Read the World Challenge Month One Recap
The Read the World Challenge officially started in January 2016. However, it’s structured so that people can start at any time, not just at the beginning of the calendar year. I started the reading challenge a month early, so that I could anticipate the issues that participants face. It’s difficult to gauge exactly how things are going because most of the people participating in the Read the World Challenge are not a part of the Facebook group. I could moan and groan about not many people being a part of my challenge, but most movements started off small before they gained any kind of traction.
Questions Asked During Month One of the Read the World Challenge
Q: I am looking for recommendations on books by African authors. This was a common question, asked in a variety of ways.
A: I mentioned that I had read Season of Migration to the North, Things Fall Apart, July’s People. Ones that I have on my bookshelf to read this year are: If Mayors Ruled the World, A Grain of Wheat, The Burger’s Daughter, Arrow of God, and A Sport of Nature. I also direct people to LibraryThing’s website.
Q: Note-taking is a challenge so would love some tips on that! There was a variation on this question, people mentioning that they are only writing summaries.
A: I posted three articles that I wrote about note-taking, and emphasized the importance of detailed notes and extracting the five big ideas.
Q: Where is the Monthly Reading Matrix?
A: In the Facebook group, Read the World, there is a Menu tab – Discussion, Members, Events, Photos and Files – choose the Files option, then download the Monthly Reading Matrix. The Matrix walks you the process of combining the ideas from all the books you read during the month.
Books Read During Month One of the Read the World Challenge
As a reminder, here are the requirements for Month One of the Read the World Challenge:
This month we are visiting the continent of Africa. Although there are 47 countries in Africa, Morocco and coastal islands – Cape Verde, São Tomé and Príncipe, Madagascar, the Comoros, the Seychelles, and Mauritius – are considered African countries as well, which brings the total up to 54.
- Read a book written by an author, born in an African country.
- Read a book about your industry/niche that will allow you to develop skills or give you a new understanding about the way the industry works.
- Read a book that will help you to develop your personal brand, and position you as an expert.
- Read a book for entertainment.
- Read a book to improve your writing – written communication is a prized workplace skill.
Library Thing African Literature Reading List
Source: Read the World Challenge
For the active participants in the Read the World Facebook Group, most people read Things Fall Apart by Chinua Achebe. Other books that more than one participant read are Hooked, Contagious and The Misfit Economy.
- So Long a Letter by Mariama Bá
- Literacy with an Attitude: Educating Working-Class Children in Their Own Self-Interest by Patrick Finn
- Influence: The Psychology of Persuasion by Robert Cialdini
- Bitch Planet Vol. 1: Extraordinary Machine by Kelly Sue DeConnick & Valentine De Landro
- Eats, Shoots & Leaves: The Zero Tolerance Approach to Punctuation by Lynne Trusse
- Things Fall Apart by Chinua Achebe
- The Wife, The Maid and the Mistress by Ariel Lawhorn.
- Spiritual Care in Practice: Case Studies in Healthcare Chaplaincy edited by George ditched and Steve Nolan.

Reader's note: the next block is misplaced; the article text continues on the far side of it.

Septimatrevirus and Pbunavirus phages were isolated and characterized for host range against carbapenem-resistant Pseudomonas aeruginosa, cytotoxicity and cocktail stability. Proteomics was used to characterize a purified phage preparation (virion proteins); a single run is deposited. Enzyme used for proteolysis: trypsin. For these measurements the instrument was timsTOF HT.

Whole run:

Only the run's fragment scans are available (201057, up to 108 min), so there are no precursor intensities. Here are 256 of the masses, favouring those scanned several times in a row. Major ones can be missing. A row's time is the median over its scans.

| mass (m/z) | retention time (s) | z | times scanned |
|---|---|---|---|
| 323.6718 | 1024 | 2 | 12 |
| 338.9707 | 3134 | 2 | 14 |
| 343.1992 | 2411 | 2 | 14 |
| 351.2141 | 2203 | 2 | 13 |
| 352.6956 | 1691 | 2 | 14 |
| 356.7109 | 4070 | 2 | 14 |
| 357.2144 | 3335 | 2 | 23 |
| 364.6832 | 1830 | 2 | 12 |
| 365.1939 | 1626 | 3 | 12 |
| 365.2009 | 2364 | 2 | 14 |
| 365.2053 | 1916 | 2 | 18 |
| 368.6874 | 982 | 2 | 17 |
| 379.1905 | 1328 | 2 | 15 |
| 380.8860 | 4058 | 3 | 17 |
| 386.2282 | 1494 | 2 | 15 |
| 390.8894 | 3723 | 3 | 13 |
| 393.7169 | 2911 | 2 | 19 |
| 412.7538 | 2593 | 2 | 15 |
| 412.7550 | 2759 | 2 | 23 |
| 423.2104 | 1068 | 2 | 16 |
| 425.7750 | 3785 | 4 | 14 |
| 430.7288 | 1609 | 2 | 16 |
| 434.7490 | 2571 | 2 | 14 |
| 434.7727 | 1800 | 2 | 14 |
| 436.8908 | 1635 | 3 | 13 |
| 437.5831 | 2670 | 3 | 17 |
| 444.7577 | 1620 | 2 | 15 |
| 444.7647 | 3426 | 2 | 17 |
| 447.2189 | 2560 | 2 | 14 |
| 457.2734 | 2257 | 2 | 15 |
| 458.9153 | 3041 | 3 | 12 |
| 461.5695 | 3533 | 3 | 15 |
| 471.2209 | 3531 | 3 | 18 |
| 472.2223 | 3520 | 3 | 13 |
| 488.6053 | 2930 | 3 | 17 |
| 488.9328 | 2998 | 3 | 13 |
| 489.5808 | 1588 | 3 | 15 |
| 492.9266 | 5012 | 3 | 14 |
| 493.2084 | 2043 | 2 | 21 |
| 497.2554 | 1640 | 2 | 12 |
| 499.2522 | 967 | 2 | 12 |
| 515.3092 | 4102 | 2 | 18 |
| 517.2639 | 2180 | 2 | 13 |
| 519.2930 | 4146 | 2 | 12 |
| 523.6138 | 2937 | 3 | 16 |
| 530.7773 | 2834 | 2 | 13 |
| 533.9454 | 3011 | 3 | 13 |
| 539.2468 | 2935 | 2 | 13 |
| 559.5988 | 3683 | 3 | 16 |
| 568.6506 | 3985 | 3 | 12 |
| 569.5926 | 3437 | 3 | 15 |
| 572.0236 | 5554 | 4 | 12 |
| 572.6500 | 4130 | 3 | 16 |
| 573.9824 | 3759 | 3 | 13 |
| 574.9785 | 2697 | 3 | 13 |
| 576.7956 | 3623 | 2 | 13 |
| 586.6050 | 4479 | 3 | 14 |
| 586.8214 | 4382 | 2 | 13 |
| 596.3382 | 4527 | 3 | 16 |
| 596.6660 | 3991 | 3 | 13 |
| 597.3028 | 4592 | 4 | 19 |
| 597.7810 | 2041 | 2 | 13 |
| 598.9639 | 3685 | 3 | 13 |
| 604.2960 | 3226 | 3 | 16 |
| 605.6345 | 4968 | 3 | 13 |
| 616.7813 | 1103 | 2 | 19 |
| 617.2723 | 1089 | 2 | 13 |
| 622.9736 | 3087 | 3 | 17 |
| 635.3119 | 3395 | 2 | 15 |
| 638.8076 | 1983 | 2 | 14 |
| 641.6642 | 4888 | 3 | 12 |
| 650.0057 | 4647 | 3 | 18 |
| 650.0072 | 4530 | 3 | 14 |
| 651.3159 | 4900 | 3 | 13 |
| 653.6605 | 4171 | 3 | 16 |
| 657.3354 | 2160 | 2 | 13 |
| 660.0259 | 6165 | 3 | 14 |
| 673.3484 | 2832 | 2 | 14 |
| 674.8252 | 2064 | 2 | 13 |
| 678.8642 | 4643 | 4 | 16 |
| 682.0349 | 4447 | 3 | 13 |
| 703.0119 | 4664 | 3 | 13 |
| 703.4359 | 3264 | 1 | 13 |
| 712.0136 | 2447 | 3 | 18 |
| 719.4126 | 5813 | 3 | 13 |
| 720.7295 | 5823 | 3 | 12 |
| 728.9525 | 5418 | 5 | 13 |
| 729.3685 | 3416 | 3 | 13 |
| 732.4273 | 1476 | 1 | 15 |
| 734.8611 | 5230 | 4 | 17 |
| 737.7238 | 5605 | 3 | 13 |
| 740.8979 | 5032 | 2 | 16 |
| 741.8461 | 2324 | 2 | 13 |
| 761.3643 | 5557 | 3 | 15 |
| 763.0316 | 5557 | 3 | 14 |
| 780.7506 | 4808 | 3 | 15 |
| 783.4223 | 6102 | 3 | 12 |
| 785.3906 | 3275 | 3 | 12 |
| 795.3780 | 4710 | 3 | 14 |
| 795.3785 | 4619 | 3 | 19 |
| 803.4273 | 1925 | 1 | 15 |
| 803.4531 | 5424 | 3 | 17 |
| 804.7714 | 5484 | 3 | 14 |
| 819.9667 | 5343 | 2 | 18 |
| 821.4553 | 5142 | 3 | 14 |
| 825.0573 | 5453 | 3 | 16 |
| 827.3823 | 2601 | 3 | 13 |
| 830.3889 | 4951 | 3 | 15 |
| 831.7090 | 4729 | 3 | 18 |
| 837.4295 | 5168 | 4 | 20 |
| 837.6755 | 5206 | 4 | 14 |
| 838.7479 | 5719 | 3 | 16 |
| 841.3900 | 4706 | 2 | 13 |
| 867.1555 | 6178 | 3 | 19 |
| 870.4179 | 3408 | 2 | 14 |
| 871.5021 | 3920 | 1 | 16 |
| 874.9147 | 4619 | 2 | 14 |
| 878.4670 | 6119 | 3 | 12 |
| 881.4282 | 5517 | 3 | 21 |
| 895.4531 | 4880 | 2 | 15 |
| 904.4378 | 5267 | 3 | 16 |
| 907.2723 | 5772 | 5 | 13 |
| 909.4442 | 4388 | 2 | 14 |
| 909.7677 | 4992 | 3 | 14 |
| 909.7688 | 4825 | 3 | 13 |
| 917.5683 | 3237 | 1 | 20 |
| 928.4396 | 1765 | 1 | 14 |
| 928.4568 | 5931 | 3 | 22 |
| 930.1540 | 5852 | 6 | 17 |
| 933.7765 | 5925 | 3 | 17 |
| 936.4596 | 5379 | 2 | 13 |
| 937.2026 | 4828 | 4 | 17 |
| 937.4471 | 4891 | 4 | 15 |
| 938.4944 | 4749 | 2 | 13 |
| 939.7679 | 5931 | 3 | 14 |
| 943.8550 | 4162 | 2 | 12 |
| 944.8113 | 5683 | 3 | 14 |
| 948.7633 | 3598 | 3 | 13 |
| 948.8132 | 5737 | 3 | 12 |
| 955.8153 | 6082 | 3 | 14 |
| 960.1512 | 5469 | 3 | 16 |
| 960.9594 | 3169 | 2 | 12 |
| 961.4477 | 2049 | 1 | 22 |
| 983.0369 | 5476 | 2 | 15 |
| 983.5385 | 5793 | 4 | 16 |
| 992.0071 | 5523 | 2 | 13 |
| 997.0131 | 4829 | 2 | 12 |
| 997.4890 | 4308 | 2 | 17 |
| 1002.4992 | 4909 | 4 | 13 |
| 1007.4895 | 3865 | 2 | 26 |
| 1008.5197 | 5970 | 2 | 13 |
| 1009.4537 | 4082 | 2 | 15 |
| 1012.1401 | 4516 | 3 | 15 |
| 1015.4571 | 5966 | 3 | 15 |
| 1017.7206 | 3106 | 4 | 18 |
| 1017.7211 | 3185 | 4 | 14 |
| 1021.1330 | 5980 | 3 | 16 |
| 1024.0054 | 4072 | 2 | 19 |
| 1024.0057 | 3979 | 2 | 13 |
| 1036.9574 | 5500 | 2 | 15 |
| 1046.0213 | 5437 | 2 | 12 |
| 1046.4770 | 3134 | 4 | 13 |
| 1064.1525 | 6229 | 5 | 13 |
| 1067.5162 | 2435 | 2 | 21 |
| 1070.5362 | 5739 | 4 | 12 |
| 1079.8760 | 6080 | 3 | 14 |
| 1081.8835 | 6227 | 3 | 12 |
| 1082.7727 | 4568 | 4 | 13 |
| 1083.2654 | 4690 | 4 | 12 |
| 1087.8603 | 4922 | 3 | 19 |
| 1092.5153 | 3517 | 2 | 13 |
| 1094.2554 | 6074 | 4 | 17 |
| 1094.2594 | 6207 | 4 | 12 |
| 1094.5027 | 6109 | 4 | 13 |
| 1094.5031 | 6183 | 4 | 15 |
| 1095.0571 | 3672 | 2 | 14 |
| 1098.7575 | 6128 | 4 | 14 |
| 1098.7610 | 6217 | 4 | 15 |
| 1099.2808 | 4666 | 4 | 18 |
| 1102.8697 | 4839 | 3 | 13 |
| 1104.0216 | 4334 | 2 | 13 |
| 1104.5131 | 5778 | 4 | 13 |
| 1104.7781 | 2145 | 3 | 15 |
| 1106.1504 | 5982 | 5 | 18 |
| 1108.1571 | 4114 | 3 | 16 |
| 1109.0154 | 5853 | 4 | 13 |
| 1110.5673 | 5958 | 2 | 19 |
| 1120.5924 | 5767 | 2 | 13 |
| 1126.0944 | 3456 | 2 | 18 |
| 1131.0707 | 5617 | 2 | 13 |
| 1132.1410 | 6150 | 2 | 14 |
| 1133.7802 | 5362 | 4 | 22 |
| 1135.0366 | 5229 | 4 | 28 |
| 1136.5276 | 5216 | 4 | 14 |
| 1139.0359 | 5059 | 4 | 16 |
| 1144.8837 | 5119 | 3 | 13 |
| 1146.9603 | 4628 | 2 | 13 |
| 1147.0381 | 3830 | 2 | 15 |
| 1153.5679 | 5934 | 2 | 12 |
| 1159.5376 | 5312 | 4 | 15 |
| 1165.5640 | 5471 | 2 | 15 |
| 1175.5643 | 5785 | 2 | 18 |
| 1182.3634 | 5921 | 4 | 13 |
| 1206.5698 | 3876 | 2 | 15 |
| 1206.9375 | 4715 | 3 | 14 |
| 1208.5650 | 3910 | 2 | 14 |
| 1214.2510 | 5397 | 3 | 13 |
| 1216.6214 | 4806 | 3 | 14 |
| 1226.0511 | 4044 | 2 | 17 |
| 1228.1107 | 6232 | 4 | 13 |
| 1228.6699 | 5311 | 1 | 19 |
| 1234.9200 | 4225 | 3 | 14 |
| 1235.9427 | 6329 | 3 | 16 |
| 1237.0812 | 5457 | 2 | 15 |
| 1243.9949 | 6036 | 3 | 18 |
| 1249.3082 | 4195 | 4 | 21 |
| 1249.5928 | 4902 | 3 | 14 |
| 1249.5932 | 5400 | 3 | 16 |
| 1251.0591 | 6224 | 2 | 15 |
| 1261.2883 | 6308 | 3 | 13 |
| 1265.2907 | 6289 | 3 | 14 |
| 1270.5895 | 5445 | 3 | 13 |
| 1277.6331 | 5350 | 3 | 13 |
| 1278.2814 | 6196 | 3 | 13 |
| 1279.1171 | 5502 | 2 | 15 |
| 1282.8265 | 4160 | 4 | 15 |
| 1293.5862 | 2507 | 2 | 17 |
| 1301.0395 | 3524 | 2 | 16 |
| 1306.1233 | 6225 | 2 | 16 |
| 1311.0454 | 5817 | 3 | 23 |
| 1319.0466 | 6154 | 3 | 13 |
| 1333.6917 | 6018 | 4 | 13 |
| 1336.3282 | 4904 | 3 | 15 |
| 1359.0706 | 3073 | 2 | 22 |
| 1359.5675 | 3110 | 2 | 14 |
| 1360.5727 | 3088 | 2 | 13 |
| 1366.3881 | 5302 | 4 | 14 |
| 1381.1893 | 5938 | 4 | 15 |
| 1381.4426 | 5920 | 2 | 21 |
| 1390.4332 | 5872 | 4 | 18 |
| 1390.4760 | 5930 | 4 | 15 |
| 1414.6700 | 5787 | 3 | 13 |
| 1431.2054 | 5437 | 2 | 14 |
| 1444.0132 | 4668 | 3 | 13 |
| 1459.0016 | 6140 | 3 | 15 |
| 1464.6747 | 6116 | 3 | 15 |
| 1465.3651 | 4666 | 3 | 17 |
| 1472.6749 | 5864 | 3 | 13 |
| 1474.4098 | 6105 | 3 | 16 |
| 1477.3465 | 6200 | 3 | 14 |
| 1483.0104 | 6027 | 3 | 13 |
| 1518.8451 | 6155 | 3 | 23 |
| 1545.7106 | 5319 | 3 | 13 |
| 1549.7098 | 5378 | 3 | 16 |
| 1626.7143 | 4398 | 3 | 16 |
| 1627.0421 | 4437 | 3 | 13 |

- The Secret Life of Pronouns What Our Words Say About Us by James Pennebaker.
- Final Gifts: Understanding the Special Awareness Needs and communication of the dying by Callahan and Kelly
- Intimacy by Hanif Kureishi
- Women Like Us by Suzanne Neild and Rosalind Pearson
- Crush it by Gary Varnerchuck
- The Art of Social Media by Guy Kawasaki
- The liberty series – Leigh James
- Narrative of the Life of Frederick Douglass
- Contagious: Why Things Catch On by Jonah Berger
- Hooked: How to Build Habit-Forming Products by Nir Eyal
- Managing Transitions: Making the Most of Change by William Bridges
- How to Fly a Horse: The Secret History of Creation, Invention, and Discovery by Kevin Ashton
- Super Structure: The Key to Unleashing the Power of Story by James Scott Bell
- Sentences and Paragraphs: Mastering the Two Most Important Units of Writing by Charles Euchner
- The Golden Rule of Writing by Charles Euchner
- Characters: Creating Heroes, Villains, Mentors, Sidekicks, and Other Characters for Your Story by Charles Euchner)
- Skunk Works: A Personal Memoir of My Years of Lockheed
- Adrift In New York Or, Tom and Florence Braving the World by Horatio Alger, Jr.
- The Misfit Economy: Lessons in Creativity from Pirates, Hackers, Gangsters and Other Informal Entrepreneurs by Alexa Clay, Kyra Maya Phillips
- Conquests of Invention by Mary Rosetta Parkman
- Non-Obvious: How to Think Different, Curate Ideas & Predict The Future by Rohit Bhargava
- Several Short Sentences About Writing by Verlyn Klinkenborg
- Nervous Conditions by Tsitsi Dangarembga
- Creating Fat Content by Dr. Andy Williams
- The Devotion of Suspect X by Keigo Higashino
If I am honest, I am disappointed that I do not have more active participants in the Read the World Challenge, but I recognize that I have to start somewhere. The words that prodded me to actually start the Read the World Challenge, are Margaret Mead’s famous quote,
“Never doubt that a small group of thoughtful, committed citizens can change the world; indeed, it’s the only thing that ever has.”
Now that you’ve seen Month One Recap of the Read the world Challenge, what are your thoughts? If you’d like to comment on this post, please do so on my Facebook page. You can still join the Read the World Challenge.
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